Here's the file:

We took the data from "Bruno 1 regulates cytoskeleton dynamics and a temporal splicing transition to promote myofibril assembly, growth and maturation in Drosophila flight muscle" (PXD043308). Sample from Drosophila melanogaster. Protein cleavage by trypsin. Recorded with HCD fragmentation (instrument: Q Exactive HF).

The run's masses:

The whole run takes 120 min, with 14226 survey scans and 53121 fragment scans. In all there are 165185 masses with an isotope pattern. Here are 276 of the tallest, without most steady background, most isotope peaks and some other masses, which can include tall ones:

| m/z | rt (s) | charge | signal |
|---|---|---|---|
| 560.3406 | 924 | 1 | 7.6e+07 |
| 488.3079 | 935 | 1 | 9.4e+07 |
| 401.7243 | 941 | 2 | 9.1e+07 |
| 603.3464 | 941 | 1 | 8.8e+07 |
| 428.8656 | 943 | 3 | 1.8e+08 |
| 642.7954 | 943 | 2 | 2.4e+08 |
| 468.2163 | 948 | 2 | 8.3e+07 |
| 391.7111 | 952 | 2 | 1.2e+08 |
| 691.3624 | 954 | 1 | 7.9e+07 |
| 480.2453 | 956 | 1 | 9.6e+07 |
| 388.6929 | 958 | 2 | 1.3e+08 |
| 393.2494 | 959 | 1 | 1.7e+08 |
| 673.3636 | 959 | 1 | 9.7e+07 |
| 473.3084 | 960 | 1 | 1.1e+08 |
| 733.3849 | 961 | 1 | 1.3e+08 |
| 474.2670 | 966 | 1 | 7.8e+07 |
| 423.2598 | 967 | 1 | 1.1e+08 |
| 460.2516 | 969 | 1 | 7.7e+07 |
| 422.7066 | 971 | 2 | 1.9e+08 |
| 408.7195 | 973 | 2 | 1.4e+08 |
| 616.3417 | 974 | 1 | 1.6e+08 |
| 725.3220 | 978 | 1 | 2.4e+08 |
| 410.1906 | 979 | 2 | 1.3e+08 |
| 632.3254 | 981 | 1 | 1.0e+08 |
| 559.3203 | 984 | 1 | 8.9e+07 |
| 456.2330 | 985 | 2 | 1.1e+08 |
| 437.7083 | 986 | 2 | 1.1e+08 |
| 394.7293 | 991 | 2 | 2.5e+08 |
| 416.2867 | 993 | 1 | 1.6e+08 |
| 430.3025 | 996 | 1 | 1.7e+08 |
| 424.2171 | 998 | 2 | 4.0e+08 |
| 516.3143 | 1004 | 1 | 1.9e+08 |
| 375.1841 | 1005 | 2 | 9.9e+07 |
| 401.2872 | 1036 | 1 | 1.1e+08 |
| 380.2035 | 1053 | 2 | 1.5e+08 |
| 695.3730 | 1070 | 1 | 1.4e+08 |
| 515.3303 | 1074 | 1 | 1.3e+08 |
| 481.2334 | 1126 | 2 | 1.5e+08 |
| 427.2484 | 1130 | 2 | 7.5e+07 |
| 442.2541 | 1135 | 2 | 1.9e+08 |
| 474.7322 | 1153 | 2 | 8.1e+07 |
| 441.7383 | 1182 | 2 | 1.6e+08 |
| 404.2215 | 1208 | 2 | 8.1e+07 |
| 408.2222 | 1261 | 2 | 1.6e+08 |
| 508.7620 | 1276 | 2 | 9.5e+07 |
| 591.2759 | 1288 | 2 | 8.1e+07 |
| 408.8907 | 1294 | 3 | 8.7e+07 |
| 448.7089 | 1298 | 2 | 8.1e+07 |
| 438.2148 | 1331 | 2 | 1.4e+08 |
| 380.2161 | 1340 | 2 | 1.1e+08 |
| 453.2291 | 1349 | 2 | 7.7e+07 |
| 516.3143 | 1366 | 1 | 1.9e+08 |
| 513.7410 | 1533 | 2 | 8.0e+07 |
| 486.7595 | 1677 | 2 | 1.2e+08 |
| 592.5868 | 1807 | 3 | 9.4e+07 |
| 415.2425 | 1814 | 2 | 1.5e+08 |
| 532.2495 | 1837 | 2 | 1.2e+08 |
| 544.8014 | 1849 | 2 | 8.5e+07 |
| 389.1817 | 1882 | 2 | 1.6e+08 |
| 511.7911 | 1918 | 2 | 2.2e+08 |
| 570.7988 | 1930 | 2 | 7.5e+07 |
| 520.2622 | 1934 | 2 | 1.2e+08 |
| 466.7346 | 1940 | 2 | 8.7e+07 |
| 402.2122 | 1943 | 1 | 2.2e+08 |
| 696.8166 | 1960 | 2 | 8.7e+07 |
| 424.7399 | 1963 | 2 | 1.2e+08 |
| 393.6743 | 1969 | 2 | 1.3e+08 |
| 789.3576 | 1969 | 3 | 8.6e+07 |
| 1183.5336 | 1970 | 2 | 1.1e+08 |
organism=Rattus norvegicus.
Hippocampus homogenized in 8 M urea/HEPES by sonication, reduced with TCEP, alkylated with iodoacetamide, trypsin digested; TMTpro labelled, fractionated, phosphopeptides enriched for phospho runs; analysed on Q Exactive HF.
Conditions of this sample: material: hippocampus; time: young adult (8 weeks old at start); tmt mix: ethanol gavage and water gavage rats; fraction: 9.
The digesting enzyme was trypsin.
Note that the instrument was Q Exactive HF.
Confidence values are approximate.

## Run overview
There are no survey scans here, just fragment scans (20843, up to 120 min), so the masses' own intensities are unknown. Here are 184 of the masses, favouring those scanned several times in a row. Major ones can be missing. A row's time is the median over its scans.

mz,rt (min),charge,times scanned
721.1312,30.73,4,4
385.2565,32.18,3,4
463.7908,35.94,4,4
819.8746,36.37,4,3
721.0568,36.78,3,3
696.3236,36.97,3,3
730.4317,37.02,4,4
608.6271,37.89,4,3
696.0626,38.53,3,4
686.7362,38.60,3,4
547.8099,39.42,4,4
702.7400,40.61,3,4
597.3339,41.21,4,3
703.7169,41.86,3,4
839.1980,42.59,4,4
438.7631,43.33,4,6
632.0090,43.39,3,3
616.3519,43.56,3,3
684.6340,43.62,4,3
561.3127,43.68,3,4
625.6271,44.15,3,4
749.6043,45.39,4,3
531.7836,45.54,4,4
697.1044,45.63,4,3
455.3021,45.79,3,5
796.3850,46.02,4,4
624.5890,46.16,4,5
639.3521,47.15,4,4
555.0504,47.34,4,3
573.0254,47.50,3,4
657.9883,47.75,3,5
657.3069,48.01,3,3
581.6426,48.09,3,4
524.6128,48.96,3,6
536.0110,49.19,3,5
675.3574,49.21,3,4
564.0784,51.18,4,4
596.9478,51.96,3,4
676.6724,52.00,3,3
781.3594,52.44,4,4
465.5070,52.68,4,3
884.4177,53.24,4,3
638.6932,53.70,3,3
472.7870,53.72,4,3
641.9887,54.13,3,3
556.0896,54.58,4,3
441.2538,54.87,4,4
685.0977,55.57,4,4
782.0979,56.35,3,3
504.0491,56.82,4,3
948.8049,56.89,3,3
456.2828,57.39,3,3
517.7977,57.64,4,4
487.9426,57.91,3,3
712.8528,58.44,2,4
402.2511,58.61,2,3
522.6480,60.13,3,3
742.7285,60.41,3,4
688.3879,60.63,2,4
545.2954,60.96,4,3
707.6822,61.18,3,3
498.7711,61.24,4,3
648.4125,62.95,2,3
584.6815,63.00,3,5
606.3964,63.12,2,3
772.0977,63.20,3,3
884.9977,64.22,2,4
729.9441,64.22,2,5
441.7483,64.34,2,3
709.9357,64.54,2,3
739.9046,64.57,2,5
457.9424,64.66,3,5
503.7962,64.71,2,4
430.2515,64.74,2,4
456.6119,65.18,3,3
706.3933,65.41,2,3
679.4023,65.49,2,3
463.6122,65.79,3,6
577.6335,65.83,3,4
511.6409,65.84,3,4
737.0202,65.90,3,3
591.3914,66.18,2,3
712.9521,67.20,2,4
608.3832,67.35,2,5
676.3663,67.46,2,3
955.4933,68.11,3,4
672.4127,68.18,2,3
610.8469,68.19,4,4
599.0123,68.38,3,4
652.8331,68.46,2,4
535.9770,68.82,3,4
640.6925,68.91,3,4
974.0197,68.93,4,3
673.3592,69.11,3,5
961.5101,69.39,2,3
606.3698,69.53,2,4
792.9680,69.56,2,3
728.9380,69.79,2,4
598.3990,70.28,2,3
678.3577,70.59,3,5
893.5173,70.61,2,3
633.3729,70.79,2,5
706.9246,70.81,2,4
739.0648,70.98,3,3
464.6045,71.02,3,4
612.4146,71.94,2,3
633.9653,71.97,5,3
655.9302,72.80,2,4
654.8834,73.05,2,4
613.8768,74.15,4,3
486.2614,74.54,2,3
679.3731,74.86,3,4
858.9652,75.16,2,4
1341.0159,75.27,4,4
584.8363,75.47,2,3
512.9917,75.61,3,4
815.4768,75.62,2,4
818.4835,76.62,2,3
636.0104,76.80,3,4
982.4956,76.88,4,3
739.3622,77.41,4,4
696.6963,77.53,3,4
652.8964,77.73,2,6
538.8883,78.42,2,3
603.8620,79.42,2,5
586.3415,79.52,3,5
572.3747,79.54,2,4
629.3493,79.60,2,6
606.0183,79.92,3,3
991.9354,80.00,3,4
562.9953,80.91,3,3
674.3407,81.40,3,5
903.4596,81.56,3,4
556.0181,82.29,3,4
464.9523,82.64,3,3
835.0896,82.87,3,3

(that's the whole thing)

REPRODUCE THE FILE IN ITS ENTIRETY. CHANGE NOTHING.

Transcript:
We took the data from "Bruno 1 regulates cytoskeleton dynamics and a temporal splicing transition to promote myofibril assembly, growth and maturation in Drosophila flight muscle" (PXD043308). Sample from Drosophila melanogaster. Protein cleavage by trypsin. Recorded with HCD fragmentation (instrument: Q Exactive HF).

The run's masses:

The whole run takes 120 min, with 14226 survey scans and 53121 fragment scans. In all there are 165185 masses with an isotope pattern. Here are 276 of the tallest, without most steady background, most isotope peaks and some other masses, which can include tall ones:

| m/z | rt (s) | charge | signal |
|---|---|---|---|
| 560.3406 | 924 | 1 | 7.6e+07 |
| 488.3079 | 935 | 1 | 9.4e+07 |
| 401.7243 | 941 | 2 | 9.1e+07 |
| 603.3464 | 941 | 1 | 8.8e+07 |
| 428.8656 | 943 | 3 | 1.8e+08 |
| 642.7954 | 943 | 2 | 2.4e+08 |
| 468.2163 | 948 | 2 | 8.3e+07 |
| 391.7111 | 952 | 2 | 1.2e+08 |
| 691.3624 | 954 | 1 | 7.9e+07 |
| 480.2453 | 956 | 1 | 9.6e+07 |
| 388.6929 | 958 | 2 | 1.3e+08 |
| 393.2494 | 959 | 1 | 1.7e+08 |
| 673.3636 | 959 | 1 | 9.7e+07 |
| 473.3084 | 960 | 1 | 1.1e+08 |
| 733.3849 | 961 | 1 | 1.3e+08 |
| 474.2670 | 966 | 1 | 7.8e+07 |
| 423.2598 | 967 | 1 | 1.1e+08 |
| 460.2516 | 969 | 1 | 7.7e+07 |
| 422.7066 | 971 | 2 | 1.9e+08 |
| 408.7195 | 973 | 2 | 1.4e+08 |
| 616.3417 | 974 | 1 | 1.6e+08 |
| 725.3220 | 978 | 1 | 2.4e+08 |
| 410.1906 | 979 | 2 | 1.3e+08 |
| 632.3254 | 981 | 1 | 1.0e+08 |
| 559.3203 | 984 | 1 | 8.9e+07 |
| 456.2330 | 985 | 2 | 1.1e+08 |
| 437.7083 | 986 | 2 | 1.1e+08 |
| 394.7293 | 991 | 2 | 2.5e+08 |
| 416.2867 | 993 | 1 | 1.6e+08 |
| 430.3025 | 996 | 1 | 1.7e+08 |
| 424.2171 | 998 | 2 | 4.0e+08 |
| 516.3143 | 1004 | 1 | 1.9e+08 |
| 375.1841 | 1005 | 2 | 9.9e+07 |
| 401.2872 | 1036 | 1 | 1.1e+08 |
| 380.2035 | 1053 | 2 | 1.5e+08 |
| 695.3730 | 1070 | 1 | 1.4e+08 |
| 515.3303 | 1074 | 1 | 1.3e+08 |
| 481.2334 | 1126 | 2 | 1.5e+08 |
| 427.2484 | 1130 | 2 | 7.5e+07 |
| 442.2541 | 1135 | 2 | 1.9e+08 |
| 474.7322 | 1153 | 2 | 8.1e+07 |
| 441.7383 | 1182 | 2 | 1.6e+08 |
| 404.2215 | 1208 | 2 | 8.1e+07 |
| 408.2222 | 1261 | 2 | 1.6e+08 |
| 508.7620 | 1276 | 2 | 9.5e+07 |
| 591.2759 | 1288 | 2 | 8.1e+07 |
| 408.8907 | 1294 | 3 | 8.7e+07 |
| 448.7089 | 1298 | 2 | 8.1e+07 |
| 438.2148 | 1331 | 2 | 1.4e+08 |
| 380.2161 | 1340 | 2 | 1.1e+08 |
| 453.2291 | 1349 | 2 | 7.7e+07 |
| 516.3143 | 1366 | 1 | 1.9e+08 |
| 513.7410 | 1533 | 2 | 8.0e+07 |
| 486.7595 | 1677 | 2 | 1.2e+08 |
| 592.5868 | 1807 | 3 | 9.4e+07 |
| 415.2425 | 1814 | 2 | 1.5e+08 |
| 532.2495 | 1837 | 2 | 1.2e+08 |
| 544.8014 | 1849 | 2 | 8.5e+07 |
| 389.1817 | 1882 | 2 | 1.6e+08 |
| 511.7911 | 1918 | 2 | 2.2e+08 |
| 570.7988 | 1930 | 2 | 7.5e+07 |
| 520.2622 | 1934 | 2 | 1.2e+08 |
| 466.7346 | 1940 | 2 | 8.7e+07 |
| 402.2122 | 1943 | 1 | 2.2e+08 |
| 696.8166 | 1960 | 2 | 8.7e+07 |
| 424.7399 | 1963 | 2 | 1.2e+08 |
| 393.6743 | 1969 | 2 | 1.3e+08 |
| 789.3576 | 1969 | 3 | 8.6e+07 |
| 1183.5336 | 1970 | 2 | 1.1e+08 |
organism=Rattus norvegicus.
Hippocampus homogenized in 8 M urea/HEPES by sonication, reduced with TCEP, alkylated with iodoacetamide, trypsin digested; TMTpro labelled, fractionated, phosphopeptides enriched for phospho runs; analysed on Q Exactive HF.
Conditions of this sample: material: hippocampus; time: young adult (8 weeks old at start); tmt mix: ethanol gavage and water gavage rats; fraction: 9.
The digesting enzyme was trypsin.
Note that the instrument was Q Exactive HF.
Confidence values are approximate.

## Run overview
There are no survey scans here, just fragment scans (20843, up to 120 min), so the masses' own intensities are unknown. Here are 184 of the masses, favouring those scanned several times in a row. Major ones can be missing. A row's time is the median over its scans.

mz,rt (min),charge,times scanned
721.1312,30.73,4,4
385.2565,32.18,3,4
463.7908,35.94,4,4
819.8746,36.37,4,3
721.0568,36.78,3,3
696.3236,36.97,3,3
730.4317,37.02,4,4
608.6271,37.89,4,3
696.0626,38.53,3,4
686.7362,38.60,3,4
547.8099,39.42,4,4
702.7400,40.61,3,4
597.3339,41.21,4,3
703.7169,41.86,3,4
839.1980,42.59,4,4
438.7631,43.33,4,6
632.0090,43.39,3,3
616.3519,43.56,3,3
684.6340,43.62,4,3
561.3127,43.68,3,4
625.6271,44.15,3,4
749.6043,45.39,4,3
531.7836,45.54,4,4
697.1044,45.63,4,3
455.3021,45.79,3,5
796.3850,46.02,4,4
624.5890,46.16,4,5
639.3521,47.15,4,4
555.0504,47.34,4,3
573.0254,47.50,3,4
657.9883,47.75,3,5
657.3069,48.01,3,3
581.6426,48.09,3,4
524.6128,48.96,3,6
536.0110,49.19,3,5
675.3574,49.21,3,4
564.0784,51.18,4,4
596.9478,51.96,3,4
676.6724,52.00,3,3
781.3594,52.44,4,4
465.5070,52.68,4,3
884.4177,53.24,4,3
638.6932,53.70,3,3
472.7870,53.72,4,3
641.9887,54.13,3,3
556.0896,54.58,4,3
441.2538,54.87,4,4
685.0977,55.57,4,4
782.0979,56.35,3,3
504.0491,56.82,4,3
948.8049,56.89,3,3
456.2828,57.39,3,3
517.7977,57.64,4,4
487.9426,57.91,3,3
712.8528,58.44,2,4
402.2511,58.61,2,3
522.6480,60.13,3,3
742.7285,60.41,3,4
688.3879,60.63,2,4
545.2954,60.96,4,3
707.6822,61.18,3,3
498.7711,61.24,4,3
648.4125,62.95,2,3
584.6815,63.00,3,5
606.3964,63.12,2,3
772.0977,63.20,3,3
884.9977,64.22,2,4
729.9441,64.22,2,5
441.7483,64.34,2,3
709.9357,64.54,2,3
739.9046,64.57,2,5
457.9424,64.66,3,5
503.7962,64.71,2,4
430.2515,64.74,2,4
456.6119,65.18,3,3
706.3933,65.41,2,3
679.4023,65.49,2,3
463.6122,65.79,3,6
577.6335,65.83,3,4
511.6409,65.84,3,4
737.0202,65.90,3,3
591.3914,66.18,2,3
712.9521,67.20,2,4
608.3832,67.35,2,5
676.3663,67.46,2,3
955.4933,68.11,3,4
672.4127,68.18,2,3
610.8469,68.19,4,4
599.0123,68.38,3,4
652.8331,68.46,2,4
535.9770,68.82,3,4
640.6925,68.91,3,4
974.0197,68.93,4,3
673.3592,69.11,3,5
961.5101,69.39,2,3
606.3698,69.53,2,4
792.9680,69.56,2,3
728.9380,69.79,2,4
598.3990,70.28,2,3
678.3577,70.59,3,5
893.5173,70.61,2,3
633.3729,70.79,2,5
706.9246,70.81,2,4
739.0648,70.98,3,3
464.6045,71.02,3,4
612.4146,71.94,2,3
633.9653,71.97,5,3
655.9302,72.80,2,4
654.8834,73.05,2,4
613.8768,74.15,4,3
486.2614,74.54,2,3
679.3731,74.86,3,4
858.9652,75.16,2,4
1341.0159,75.27,4,4
584.8363,75.47,2,3
512.9917,75.61,3,4
815.4768,75.62,2,4
818.4835,76.62,2,3
636.0104,76.80,3,4
982.4956,76.88,4,3
739.3622,77.41,4,4
696.6963,77.53,3,4
652.8964,77.73,2,6
538.8883,78.42,2,3
603.8620,79.42,2,5
586.3415,79.52,3,5
572.3747,79.54,2,4
629.3493,79.60,2,6
606.0183,79.92,3,3
991.9354,80.00,3,4
562.9953,80.91,3,3
674.3407,81.40,3,5
903.4596,81.56,3,4
556.0181,82.29,3,4
464.9523,82.64,3,3
835.0896,82.87,3,3